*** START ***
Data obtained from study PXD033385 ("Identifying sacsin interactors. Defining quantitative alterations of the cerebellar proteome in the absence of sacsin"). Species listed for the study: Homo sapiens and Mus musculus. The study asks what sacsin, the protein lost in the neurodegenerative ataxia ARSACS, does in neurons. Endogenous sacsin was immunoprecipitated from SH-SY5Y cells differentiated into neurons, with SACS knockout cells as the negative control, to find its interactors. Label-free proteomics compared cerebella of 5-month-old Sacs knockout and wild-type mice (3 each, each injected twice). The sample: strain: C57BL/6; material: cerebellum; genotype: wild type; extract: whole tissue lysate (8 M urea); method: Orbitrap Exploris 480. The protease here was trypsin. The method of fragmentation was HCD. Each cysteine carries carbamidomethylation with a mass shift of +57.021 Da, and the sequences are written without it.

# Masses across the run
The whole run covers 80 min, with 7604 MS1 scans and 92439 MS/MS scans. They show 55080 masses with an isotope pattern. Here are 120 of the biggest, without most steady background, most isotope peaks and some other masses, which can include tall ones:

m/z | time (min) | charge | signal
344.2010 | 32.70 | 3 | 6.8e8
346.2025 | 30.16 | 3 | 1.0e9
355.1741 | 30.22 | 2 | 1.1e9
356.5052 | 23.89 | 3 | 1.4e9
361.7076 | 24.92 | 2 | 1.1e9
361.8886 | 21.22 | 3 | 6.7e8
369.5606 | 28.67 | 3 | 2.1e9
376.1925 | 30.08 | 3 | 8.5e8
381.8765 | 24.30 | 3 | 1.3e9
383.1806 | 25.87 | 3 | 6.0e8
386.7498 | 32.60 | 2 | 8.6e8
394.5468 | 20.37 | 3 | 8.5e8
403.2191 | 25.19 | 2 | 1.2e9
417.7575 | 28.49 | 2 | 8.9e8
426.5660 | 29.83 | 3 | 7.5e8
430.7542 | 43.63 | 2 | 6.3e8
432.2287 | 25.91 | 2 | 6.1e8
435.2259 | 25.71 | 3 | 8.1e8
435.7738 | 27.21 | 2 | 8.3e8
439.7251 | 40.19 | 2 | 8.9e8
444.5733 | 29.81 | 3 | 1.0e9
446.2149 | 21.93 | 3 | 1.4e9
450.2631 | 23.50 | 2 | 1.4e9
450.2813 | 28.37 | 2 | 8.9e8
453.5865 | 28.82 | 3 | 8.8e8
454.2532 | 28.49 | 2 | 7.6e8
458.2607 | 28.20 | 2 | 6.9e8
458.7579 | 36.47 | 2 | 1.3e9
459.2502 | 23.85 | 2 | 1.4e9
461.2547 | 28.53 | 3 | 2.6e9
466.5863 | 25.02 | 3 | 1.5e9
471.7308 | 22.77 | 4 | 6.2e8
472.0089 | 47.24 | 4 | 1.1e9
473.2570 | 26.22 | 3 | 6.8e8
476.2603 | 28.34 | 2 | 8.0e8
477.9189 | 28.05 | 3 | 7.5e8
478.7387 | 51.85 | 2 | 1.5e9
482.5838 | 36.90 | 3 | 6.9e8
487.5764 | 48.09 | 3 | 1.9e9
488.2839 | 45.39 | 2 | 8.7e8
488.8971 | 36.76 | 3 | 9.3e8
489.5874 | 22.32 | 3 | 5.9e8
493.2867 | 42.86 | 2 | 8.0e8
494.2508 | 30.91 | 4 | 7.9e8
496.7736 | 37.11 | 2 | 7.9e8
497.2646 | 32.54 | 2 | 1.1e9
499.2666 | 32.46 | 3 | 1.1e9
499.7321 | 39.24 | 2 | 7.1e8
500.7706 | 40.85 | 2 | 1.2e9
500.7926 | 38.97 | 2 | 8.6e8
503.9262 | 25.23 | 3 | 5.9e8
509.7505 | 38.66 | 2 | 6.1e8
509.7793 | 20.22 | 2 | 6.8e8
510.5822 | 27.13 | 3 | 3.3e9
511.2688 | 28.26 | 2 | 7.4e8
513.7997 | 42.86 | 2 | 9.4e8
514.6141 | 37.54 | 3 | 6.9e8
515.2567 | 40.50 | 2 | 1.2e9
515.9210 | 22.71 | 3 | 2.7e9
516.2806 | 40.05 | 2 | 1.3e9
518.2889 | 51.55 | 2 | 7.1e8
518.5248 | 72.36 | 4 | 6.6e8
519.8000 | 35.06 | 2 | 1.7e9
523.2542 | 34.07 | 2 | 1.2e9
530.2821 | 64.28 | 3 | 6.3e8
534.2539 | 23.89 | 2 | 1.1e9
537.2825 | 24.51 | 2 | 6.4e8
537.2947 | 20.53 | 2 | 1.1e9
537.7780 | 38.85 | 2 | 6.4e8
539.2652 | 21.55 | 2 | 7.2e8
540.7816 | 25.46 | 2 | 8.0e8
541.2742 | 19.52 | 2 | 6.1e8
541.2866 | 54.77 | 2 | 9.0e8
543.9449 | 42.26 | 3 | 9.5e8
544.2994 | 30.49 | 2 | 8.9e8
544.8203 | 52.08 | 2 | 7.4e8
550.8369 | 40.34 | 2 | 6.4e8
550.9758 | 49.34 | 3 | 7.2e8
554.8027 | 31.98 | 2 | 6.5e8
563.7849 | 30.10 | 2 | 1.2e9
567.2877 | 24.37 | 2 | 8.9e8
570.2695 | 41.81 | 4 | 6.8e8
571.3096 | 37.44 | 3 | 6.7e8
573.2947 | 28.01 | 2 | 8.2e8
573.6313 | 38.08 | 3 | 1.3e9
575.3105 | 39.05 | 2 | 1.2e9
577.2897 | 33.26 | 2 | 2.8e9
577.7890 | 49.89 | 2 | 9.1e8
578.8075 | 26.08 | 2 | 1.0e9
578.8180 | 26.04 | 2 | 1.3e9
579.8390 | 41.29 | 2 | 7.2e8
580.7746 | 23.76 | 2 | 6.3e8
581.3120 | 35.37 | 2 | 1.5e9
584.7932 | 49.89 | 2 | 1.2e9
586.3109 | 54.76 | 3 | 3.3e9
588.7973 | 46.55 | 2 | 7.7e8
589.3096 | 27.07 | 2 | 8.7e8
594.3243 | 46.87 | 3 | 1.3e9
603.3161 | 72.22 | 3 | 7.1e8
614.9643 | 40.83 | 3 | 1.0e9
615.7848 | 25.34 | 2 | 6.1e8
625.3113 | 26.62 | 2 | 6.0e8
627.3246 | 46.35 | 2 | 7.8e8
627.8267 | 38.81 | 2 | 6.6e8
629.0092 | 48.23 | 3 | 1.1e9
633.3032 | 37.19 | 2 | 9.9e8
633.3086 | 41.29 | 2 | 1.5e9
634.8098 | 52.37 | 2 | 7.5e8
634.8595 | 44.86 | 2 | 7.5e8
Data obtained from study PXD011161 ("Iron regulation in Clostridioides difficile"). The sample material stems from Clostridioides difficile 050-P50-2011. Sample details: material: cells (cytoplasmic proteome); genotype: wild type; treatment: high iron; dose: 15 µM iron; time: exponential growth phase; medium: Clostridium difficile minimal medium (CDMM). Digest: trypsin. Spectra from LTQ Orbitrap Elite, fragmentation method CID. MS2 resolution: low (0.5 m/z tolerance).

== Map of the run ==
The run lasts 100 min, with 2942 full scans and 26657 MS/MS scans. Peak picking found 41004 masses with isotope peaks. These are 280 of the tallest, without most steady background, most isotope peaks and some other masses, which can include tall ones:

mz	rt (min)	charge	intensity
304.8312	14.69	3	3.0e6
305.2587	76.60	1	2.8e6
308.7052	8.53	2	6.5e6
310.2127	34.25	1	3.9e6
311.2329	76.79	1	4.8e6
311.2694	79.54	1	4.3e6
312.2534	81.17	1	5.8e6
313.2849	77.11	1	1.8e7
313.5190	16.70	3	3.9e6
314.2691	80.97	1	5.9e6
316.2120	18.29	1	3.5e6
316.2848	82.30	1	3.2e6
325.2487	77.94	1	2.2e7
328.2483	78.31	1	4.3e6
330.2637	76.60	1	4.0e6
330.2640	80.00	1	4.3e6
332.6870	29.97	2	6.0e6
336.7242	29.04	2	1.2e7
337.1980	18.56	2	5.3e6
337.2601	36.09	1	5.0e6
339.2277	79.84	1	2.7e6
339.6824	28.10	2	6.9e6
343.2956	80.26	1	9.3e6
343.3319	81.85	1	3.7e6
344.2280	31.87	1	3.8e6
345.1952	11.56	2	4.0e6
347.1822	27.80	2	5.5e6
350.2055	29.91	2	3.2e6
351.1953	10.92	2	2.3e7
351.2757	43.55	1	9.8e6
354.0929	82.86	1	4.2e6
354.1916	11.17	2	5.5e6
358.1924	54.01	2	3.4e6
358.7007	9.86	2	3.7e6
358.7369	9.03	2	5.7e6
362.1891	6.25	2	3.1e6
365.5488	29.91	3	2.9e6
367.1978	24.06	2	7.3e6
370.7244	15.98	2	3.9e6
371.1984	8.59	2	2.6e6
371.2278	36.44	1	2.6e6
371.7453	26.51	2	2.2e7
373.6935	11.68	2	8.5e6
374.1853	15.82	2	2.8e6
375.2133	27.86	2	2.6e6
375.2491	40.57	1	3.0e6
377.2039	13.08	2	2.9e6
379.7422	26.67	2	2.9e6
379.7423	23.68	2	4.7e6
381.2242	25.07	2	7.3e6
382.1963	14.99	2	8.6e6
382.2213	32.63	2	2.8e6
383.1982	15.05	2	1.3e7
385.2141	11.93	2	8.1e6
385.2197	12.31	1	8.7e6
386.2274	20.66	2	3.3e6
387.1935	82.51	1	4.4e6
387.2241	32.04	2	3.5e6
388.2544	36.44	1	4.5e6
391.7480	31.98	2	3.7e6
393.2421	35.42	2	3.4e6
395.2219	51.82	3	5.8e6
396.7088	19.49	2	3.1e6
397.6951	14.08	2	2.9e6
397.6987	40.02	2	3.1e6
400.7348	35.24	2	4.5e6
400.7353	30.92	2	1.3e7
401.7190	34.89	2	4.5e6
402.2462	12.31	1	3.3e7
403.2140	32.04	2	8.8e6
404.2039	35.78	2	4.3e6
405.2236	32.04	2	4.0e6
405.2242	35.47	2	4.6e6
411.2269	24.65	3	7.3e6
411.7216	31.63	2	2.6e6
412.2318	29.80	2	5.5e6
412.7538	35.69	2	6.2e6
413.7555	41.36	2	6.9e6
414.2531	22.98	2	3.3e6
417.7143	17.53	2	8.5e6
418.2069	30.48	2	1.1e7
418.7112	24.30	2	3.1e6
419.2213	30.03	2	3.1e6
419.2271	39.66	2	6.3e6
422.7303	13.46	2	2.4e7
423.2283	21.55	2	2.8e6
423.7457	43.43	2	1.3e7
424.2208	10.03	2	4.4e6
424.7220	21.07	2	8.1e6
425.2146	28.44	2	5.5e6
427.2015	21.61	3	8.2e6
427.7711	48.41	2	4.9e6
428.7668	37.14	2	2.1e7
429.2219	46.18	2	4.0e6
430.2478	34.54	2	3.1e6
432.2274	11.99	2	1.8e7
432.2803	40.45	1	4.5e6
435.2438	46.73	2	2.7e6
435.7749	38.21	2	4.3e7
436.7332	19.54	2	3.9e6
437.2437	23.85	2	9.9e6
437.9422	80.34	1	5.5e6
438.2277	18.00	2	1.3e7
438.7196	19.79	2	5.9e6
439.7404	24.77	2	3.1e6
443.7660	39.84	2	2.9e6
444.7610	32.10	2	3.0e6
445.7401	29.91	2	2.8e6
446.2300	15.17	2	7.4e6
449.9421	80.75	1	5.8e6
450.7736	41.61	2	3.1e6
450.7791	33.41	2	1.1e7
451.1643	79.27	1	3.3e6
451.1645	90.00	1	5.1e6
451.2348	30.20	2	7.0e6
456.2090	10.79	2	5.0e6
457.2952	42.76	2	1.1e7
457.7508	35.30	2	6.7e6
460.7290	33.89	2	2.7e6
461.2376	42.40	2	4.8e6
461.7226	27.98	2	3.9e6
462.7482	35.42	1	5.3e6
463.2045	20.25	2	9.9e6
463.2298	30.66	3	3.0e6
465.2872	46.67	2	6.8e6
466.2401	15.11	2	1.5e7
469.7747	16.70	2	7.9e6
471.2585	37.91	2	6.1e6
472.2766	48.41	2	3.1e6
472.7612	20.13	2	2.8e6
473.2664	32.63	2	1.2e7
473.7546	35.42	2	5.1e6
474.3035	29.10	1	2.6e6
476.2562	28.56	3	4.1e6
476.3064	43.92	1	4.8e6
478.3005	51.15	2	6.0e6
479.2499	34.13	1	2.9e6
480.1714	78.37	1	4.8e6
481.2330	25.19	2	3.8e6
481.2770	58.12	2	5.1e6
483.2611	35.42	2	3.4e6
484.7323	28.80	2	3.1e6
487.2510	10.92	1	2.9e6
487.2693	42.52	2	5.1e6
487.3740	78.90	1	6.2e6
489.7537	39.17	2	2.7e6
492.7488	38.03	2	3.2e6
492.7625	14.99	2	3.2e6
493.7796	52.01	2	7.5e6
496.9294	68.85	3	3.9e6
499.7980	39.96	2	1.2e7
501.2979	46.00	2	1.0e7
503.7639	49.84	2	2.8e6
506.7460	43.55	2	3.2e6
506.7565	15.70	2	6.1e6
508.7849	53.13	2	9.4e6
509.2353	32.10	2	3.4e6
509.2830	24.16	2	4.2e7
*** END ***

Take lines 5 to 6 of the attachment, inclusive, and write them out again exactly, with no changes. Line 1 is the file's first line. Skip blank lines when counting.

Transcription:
344.2010 | 32.70 | 3 | 6.8e8
346.2025 | 30.16 | 3 | 1.0e9